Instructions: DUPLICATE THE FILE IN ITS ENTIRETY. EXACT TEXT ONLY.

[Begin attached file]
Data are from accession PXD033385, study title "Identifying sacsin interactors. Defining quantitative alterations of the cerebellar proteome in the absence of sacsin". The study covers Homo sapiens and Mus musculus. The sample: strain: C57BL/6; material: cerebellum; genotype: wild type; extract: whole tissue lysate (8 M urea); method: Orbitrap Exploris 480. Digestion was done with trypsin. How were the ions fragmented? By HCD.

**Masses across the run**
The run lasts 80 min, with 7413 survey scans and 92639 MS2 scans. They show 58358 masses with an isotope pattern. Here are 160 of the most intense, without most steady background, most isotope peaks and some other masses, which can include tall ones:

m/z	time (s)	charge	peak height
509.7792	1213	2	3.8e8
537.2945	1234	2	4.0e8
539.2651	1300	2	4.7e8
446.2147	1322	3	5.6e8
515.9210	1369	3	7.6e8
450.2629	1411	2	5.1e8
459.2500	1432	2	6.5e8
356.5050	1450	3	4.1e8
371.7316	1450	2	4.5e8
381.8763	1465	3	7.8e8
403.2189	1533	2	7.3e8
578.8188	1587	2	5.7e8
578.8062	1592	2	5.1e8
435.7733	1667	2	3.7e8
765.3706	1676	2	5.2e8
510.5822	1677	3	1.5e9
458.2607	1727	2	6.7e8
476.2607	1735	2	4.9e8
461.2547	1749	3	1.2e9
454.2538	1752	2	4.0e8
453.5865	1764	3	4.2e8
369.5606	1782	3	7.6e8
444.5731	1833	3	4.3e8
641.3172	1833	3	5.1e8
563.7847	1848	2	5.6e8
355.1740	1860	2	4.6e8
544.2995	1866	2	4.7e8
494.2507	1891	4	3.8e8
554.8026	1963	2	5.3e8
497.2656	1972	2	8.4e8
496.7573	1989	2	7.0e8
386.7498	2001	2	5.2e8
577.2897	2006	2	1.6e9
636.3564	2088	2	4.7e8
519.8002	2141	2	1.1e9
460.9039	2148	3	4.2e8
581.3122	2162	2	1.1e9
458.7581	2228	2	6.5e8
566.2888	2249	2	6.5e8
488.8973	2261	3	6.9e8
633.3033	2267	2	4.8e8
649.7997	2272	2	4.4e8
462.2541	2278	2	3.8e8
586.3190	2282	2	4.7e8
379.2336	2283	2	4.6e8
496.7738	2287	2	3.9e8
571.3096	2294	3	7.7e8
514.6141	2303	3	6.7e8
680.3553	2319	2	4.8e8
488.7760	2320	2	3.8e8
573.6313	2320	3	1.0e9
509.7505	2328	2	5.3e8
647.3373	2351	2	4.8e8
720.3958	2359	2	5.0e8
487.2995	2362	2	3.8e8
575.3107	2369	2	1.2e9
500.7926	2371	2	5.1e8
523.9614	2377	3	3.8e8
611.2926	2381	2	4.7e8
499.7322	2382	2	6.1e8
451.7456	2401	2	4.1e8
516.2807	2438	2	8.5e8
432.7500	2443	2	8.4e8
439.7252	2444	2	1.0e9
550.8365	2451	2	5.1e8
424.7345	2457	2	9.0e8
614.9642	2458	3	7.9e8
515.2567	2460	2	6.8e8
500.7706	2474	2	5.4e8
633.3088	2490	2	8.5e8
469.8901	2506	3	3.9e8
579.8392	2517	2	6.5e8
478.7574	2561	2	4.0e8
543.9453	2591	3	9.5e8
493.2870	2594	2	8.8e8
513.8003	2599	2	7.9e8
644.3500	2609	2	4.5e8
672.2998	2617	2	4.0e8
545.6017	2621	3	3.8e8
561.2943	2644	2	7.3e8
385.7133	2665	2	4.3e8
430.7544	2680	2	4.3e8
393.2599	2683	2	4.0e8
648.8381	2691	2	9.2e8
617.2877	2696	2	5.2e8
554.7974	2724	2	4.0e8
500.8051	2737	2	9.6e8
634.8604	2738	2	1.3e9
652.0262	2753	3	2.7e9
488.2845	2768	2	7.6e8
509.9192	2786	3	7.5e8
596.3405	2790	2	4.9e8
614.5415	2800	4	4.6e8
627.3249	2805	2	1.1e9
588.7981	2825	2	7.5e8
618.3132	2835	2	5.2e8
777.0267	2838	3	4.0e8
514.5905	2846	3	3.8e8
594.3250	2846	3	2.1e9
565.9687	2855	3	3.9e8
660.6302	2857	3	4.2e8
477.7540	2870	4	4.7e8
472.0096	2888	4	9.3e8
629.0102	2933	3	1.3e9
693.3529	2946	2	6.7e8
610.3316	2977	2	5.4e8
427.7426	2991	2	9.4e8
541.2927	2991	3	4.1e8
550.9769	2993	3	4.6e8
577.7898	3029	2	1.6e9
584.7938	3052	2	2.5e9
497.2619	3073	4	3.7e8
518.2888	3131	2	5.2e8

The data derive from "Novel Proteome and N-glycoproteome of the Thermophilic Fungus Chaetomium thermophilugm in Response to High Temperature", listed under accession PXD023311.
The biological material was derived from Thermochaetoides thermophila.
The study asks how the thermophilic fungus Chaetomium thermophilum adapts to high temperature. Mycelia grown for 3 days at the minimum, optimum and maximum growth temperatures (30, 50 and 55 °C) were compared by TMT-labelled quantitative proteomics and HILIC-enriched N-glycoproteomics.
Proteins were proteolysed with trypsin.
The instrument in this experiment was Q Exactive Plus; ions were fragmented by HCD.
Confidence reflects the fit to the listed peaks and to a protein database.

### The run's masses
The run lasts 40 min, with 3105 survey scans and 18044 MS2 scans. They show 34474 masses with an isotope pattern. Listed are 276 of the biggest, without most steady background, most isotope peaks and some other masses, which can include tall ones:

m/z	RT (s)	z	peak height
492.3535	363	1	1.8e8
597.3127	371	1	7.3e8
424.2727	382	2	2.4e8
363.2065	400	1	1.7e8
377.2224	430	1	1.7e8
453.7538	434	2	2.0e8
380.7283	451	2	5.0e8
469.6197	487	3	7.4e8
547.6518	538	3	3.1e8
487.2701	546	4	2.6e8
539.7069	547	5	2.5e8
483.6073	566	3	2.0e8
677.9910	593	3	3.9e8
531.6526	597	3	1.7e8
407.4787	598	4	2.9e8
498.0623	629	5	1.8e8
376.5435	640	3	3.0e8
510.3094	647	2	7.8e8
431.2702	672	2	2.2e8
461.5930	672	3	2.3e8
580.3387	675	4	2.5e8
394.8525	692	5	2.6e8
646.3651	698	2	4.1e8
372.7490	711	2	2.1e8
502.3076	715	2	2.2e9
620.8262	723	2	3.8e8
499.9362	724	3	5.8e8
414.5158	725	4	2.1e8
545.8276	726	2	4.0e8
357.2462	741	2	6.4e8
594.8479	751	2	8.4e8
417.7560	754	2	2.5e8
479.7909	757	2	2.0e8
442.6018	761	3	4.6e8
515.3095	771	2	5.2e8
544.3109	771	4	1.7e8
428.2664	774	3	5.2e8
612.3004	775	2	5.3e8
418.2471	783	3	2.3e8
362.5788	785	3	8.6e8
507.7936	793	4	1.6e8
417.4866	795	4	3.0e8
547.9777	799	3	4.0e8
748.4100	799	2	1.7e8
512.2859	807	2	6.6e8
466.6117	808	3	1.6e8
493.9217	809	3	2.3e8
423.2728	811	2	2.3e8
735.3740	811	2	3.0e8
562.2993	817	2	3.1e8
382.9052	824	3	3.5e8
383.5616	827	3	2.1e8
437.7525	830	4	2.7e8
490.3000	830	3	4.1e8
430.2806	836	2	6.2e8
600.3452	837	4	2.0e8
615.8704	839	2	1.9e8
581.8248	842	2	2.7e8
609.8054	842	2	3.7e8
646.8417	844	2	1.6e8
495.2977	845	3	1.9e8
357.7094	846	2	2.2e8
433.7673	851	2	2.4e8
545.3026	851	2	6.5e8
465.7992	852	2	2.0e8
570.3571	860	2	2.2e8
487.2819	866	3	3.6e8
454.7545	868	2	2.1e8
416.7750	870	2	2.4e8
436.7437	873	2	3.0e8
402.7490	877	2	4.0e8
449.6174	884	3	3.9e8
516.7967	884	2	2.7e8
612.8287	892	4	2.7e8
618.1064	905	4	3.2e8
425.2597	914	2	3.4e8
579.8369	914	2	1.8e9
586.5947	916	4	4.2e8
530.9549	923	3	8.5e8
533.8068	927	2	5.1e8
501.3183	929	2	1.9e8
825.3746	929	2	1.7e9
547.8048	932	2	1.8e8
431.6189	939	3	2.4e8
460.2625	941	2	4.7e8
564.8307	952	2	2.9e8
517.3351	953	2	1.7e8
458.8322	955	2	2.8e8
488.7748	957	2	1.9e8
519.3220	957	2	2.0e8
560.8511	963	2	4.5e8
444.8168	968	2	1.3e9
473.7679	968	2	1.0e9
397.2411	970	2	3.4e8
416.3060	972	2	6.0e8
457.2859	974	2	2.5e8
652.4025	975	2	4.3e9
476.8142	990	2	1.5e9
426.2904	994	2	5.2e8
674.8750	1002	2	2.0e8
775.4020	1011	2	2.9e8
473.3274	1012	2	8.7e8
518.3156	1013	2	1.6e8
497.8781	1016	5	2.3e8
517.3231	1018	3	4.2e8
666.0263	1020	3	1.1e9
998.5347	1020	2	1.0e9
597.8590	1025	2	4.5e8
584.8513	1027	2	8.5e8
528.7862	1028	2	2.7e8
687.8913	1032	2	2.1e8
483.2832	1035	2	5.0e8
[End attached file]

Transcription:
Data are from accession PXD033385, study title "Identifying sacsin interactors. Defining quantitative alterations of the cerebellar proteome in the absence of sacsin". The study covers Homo sapiens and Mus musculus. The sample: strain: C57BL/6; material: cerebellum; genotype: wild type; extract: whole tissue lysate (8 M urea); method: Orbitrap Exploris 480. Digestion was done with trypsin. How were the ions fragmented? By HCD.

**Masses across the run**
The run lasts 80 min, with 7413 survey scans and 92639 MS2 scans. They show 58358 masses with an isotope pattern. Here are 160 of the most intense, without most steady background, most isotope peaks and some other masses, which can include tall ones:

m/z	time (s)	charge	peak height
509.7792	1213	2	3.8e8
537.2945	1234	2	4.0e8
539.2651	1300	2	4.7e8
446.2147	1322	3	5.6e8
515.9210	1369	3	7.6e8
450.2629	1411	2	5.1e8
459.2500	1432	2	6.5e8
356.5050	1450	3	4.1e8
371.7316	1450	2	4.5e8
381.8763	1465	3	7.8e8
403.2189	1533	2	7.3e8
578.8188	1587	2	5.7e8
578.8062	1592	2	5.1e8
435.7733	1667	2	3.7e8
765.3706	1676	2	5.2e8
510.5822	1677	3	1.5e9
458.2607	1727	2	6.7e8
476.2607	1735	2	4.9e8
461.2547	1749	3	1.2e9
454.2538	1752	2	4.0e8
453.5865	1764	3	4.2e8
369.5606	1782	3	7.6e8
444.5731	1833	3	4.3e8
641.3172	1833	3	5.1e8
563.7847	1848	2	5.6e8
355.1740	1860	2	4.6e8
544.2995	1866	2	4.7e8
494.2507	1891	4	3.8e8
554.8026	1963	2	5.3e8
497.2656	1972	2	8.4e8
496.7573	1989	2	7.0e8
386.7498	2001	2	5.2e8
577.2897	2006	2	1.6e9
636.3564	2088	2	4.7e8
519.8002	2141	2	1.1e9
460.9039	2148	3	4.2e8
581.3122	2162	2	1.1e9
458.7581	2228	2	6.5e8
566.2888	2249	2	6.5e8
488.8973	2261	3	6.9e8
633.3033	2267	2	4.8e8
649.7997	2272	2	4.4e8
462.2541	2278	2	3.8e8
586.3190	2282	2	4.7e8
379.2336	2283	2	4.6e8
496.7738	2287	2	3.9e8
571.3096	2294	3	7.7e8
514.6141	2303	3	6.7e8
680.3553	2319	2	4.8e8
488.7760	2320	2	3.8e8
573.6313	2320	3	1.0e9
509.7505	2328	2	5.3e8
647.3373	2351	2	4.8e8
720.3958	2359	2	5.0e8
487.2995	2362	2	3.8e8
575.3107	2369	2	1.2e9
500.7926	2371	2	5.1e8
523.9614	2377	3	3.8e8
611.2926	2381	2	4.7e8
499.7322	2382	2	6.1e8
451.7456	2401	2	4.1e8
516.2807	2438	2	8.5e8
432.7500	2443	2	8.4e8
439.7252	2444	2	1.0e9
550.8365	2451	2	5.1e8
424.7345	2457	2	9.0e8
614.9642	2458	3	7.9e8
515.2567	2460	2	6.8e8
500.7706	2474	2	5.4e8
633.3088	2490	2	8.5e8
469.8901	2506	3	3.9e8
579.8392	2517	2	6.5e8
478.7574	2561	2	4.0e8
543.9453	2591	3	9.5e8
493.2870	2594	2	8.8e8
513.8003	2599	2	7.9e8
644.3500	2609	2	4.5e8
672.2998	2617	2	4.0e8
545.6017	2621	3	3.8e8
561.2943	2644	2	7.3e8
385.7133	2665	2	4.3e8
430.7544	2680	2	4.3e8
393.2599	2683	2	4.0e8
648.8381	2691	2	9.2e8
617.2877	2696	2	5.2e8
554.7974	2724	2	4.0e8
500.8051	2737	2	9.6e8
634.8604	2738	2	1.3e9
652.0262	2753	3	2.7e9
488.2845	2768	2	7.6e8
509.9192	2786	3	7.5e8
596.3405	2790	2	4.9e8
614.5415	2800	4	4.6e8
627.3249	2805	2	1.1e9
588.7981	2825	2	7.5e8
618.3132	2835	2	5.2e8
777.0267	2838	3	4.0e8
514.5905	2846	3	3.8e8
594.3250	2846	3	2.1e9
565.9687	2855	3	3.9e8
660.6302	2857	3	4.2e8
477.7540	2870	4	4.7e8
472.0096	2888	4	9.3e8
629.0102	2933	3	1.3e9
693.3529	2946	2	6.7e8
610.3316	2977	2	5.4e8
427.7426	2991	2	9.4e8
541.2927	2991	3	4.1e8
550.9769	2993	3	4.6e8
577.7898	3029	2	1.6e9
584.7938	3052	2	2.5e9
497.2619	3073	4	3.7e8
518.2888	3131	2	5.2e8

The data derive from "Novel Proteome and N-glycoproteome of the Thermophilic Fungus Chaetomium thermophilugm in Response to High Temperature", listed under accession PXD023311.
The biological material was derived from Thermochaetoides thermophila.
The study asks how the thermophilic fungus Chaetomium thermophilum adapts to high temperature. Mycelia grown for 3 days at the minimum, optimum and maximum growth temperatures (30, 50 and 55 °C) were compared by TMT-labelled quantitative proteomics and HILIC-enriched N-glycoproteomics.
Proteins were proteolysed with trypsin.
The instrument in this experiment was Q Exactive Plus; ions were fragmented by HCD.
Confidence reflects the fit to the listed peaks and to a protein database.

### The run's masses
The run lasts 40 min, with 3105 survey scans and 18044 MS2 scans. They show 34474 masses with an isotope pattern. Listed are 276 of the biggest, without most steady background, most isotope peaks and some other masses, which can include tall ones:

m/z	RT (s)	z	peak height
492.3535	363	1	1.8e8
597.3127	371	1	7.3e8
424.2727	382	2	2.4e8
363.2065	400	1	1.7e8
377.2224	430	1	1.7e8
453.7538	434	2	2.0e8
380.7283	451	2	5.0e8
469.6197	487	3	7.4e8
547.6518	538	3	3.1e8
487.2701	546	4	2.6e8
539.7069	547	5	2.5e8
483.6073	566	3	2.0e8
677.9910	593	3	3.9e8
531.6526	597	3	1.7e8
407.4787	598	4	2.9e8
498.0623	629	5	1.8e8
376.5435	640	3	3.0e8
510.3094	647	2	7.8e8
431.2702	672	2	2.2e8
461.5930	672	3	2.3e8
580.3387	675	4	2.5e8
394.8525	692	5	2.6e8
646.3651	698	2	4.1e8
372.7490	711	2	2.1e8
502.3076	715	2	2.2e9
620.8262	723	2	3.8e8
499.9362	724	3	5.8e8
414.5158	725	4	2.1e8
545.8276	726	2	4.0e8
357.2462	741	2	6.4e8
594.8479	751	2	8.4e8
417.7560	754	2	2.5e8
479.7909	757	2	2.0e8
442.6018	761	3	4.6e8
515.3095	771	2	5.2e8
544.3109	771	4	1.7e8
428.2664	774	3	5.2e8
612.3004	775	2	5.3e8
418.2471	783	3	2.3e8
362.5788	785	3	8.6e8
507.7936	793	4	1.6e8
417.4866	795	4	3.0e8
547.9777	799	3	4.0e8
748.4100	799	2	1.7e8
512.2859	807	2	6.6e8
466.6117	808	3	1.6e8
493.9217	809	3	2.3e8
423.2728	811	2	2.3e8
735.3740	811	2	3.0e8
562.2993	817	2	3.1e8
382.9052	824	3	3.5e8
383.5616	827	3	2.1e8
437.7525	830	4	2.7e8
490.3000	830	3	4.1e8
430.2806	836	2	6.2e8
600.3452	837	4	2.0e8
615.8704	839	2	1.9e8
581.8248	842	2	2.7e8
609.8054	842	2	3.7e8
646.8417	844	2	1.6e8
495.2977	845	3	1.9e8
357.7094	846	2	2.2e8
433.7673	851	2	2.4e8
545.3026	851	2	6.5e8
465.7992	852	2	2.0e8
570.3571	860	2	2.2e8
487.2819	866	3	3.6e8
454.7545	868	2	2.1e8
416.7750	870	2	2.4e8
436.7437	873	2	3.0e8
402.7490	877	2	4.0e8
449.6174	884	3	3.9e8
516.7967	884	2	2.7e8
612.8287	892	4	2.7e8
618.1064	905	4	3.2e8
425.2597	914	2	3.4e8
579.8369	914	2	1.8e9
586.5947	916	4	4.2e8
530.9549	923	3	8.5e8
533.8068	927	2	5.1e8
501.3183	929	2	1.9e8
825.3746	929	2	1.7e9
547.8048	932	2	1.8e8
431.6189	939	3	2.4e8
460.2625	941	2	4.7e8
564.8307	952	2	2.9e8
517.3351	953	2	1.7e8
458.8322	955	2	2.8e8
488.7748	957	2	1.9e8
519.3220	957	2	2.0e8
560.8511	963	2	4.5e8
444.8168	968	2	1.3e9
473.7679	968	2	1.0e9
397.2411	970	2	3.4e8
416.3060	972	2	6.0e8
457.2859	974	2	2.5e8
652.4025	975	2	4.3e9
476.8142	990	2	1.5e9
426.2904	994	2	5.2e8
674.8750	1002	2	2.0e8
775.4020	1011	2	2.9e8
473.3274	1012	2	8.7e8
518.3156	1013	2	1.6e8
497.8781	1016	5	2.3e8
517.3231	1018	3	4.2e8
666.0263	1020	3	1.1e9
998.5347	1020	2	1.0e9
597.8590	1025	2	4.5e8
584.8513	1027	2	8.5e8
528.7862	1028	2	2.7e8
687.8913	1032	2	2.1e8
483.2832	1035	2	5.0e8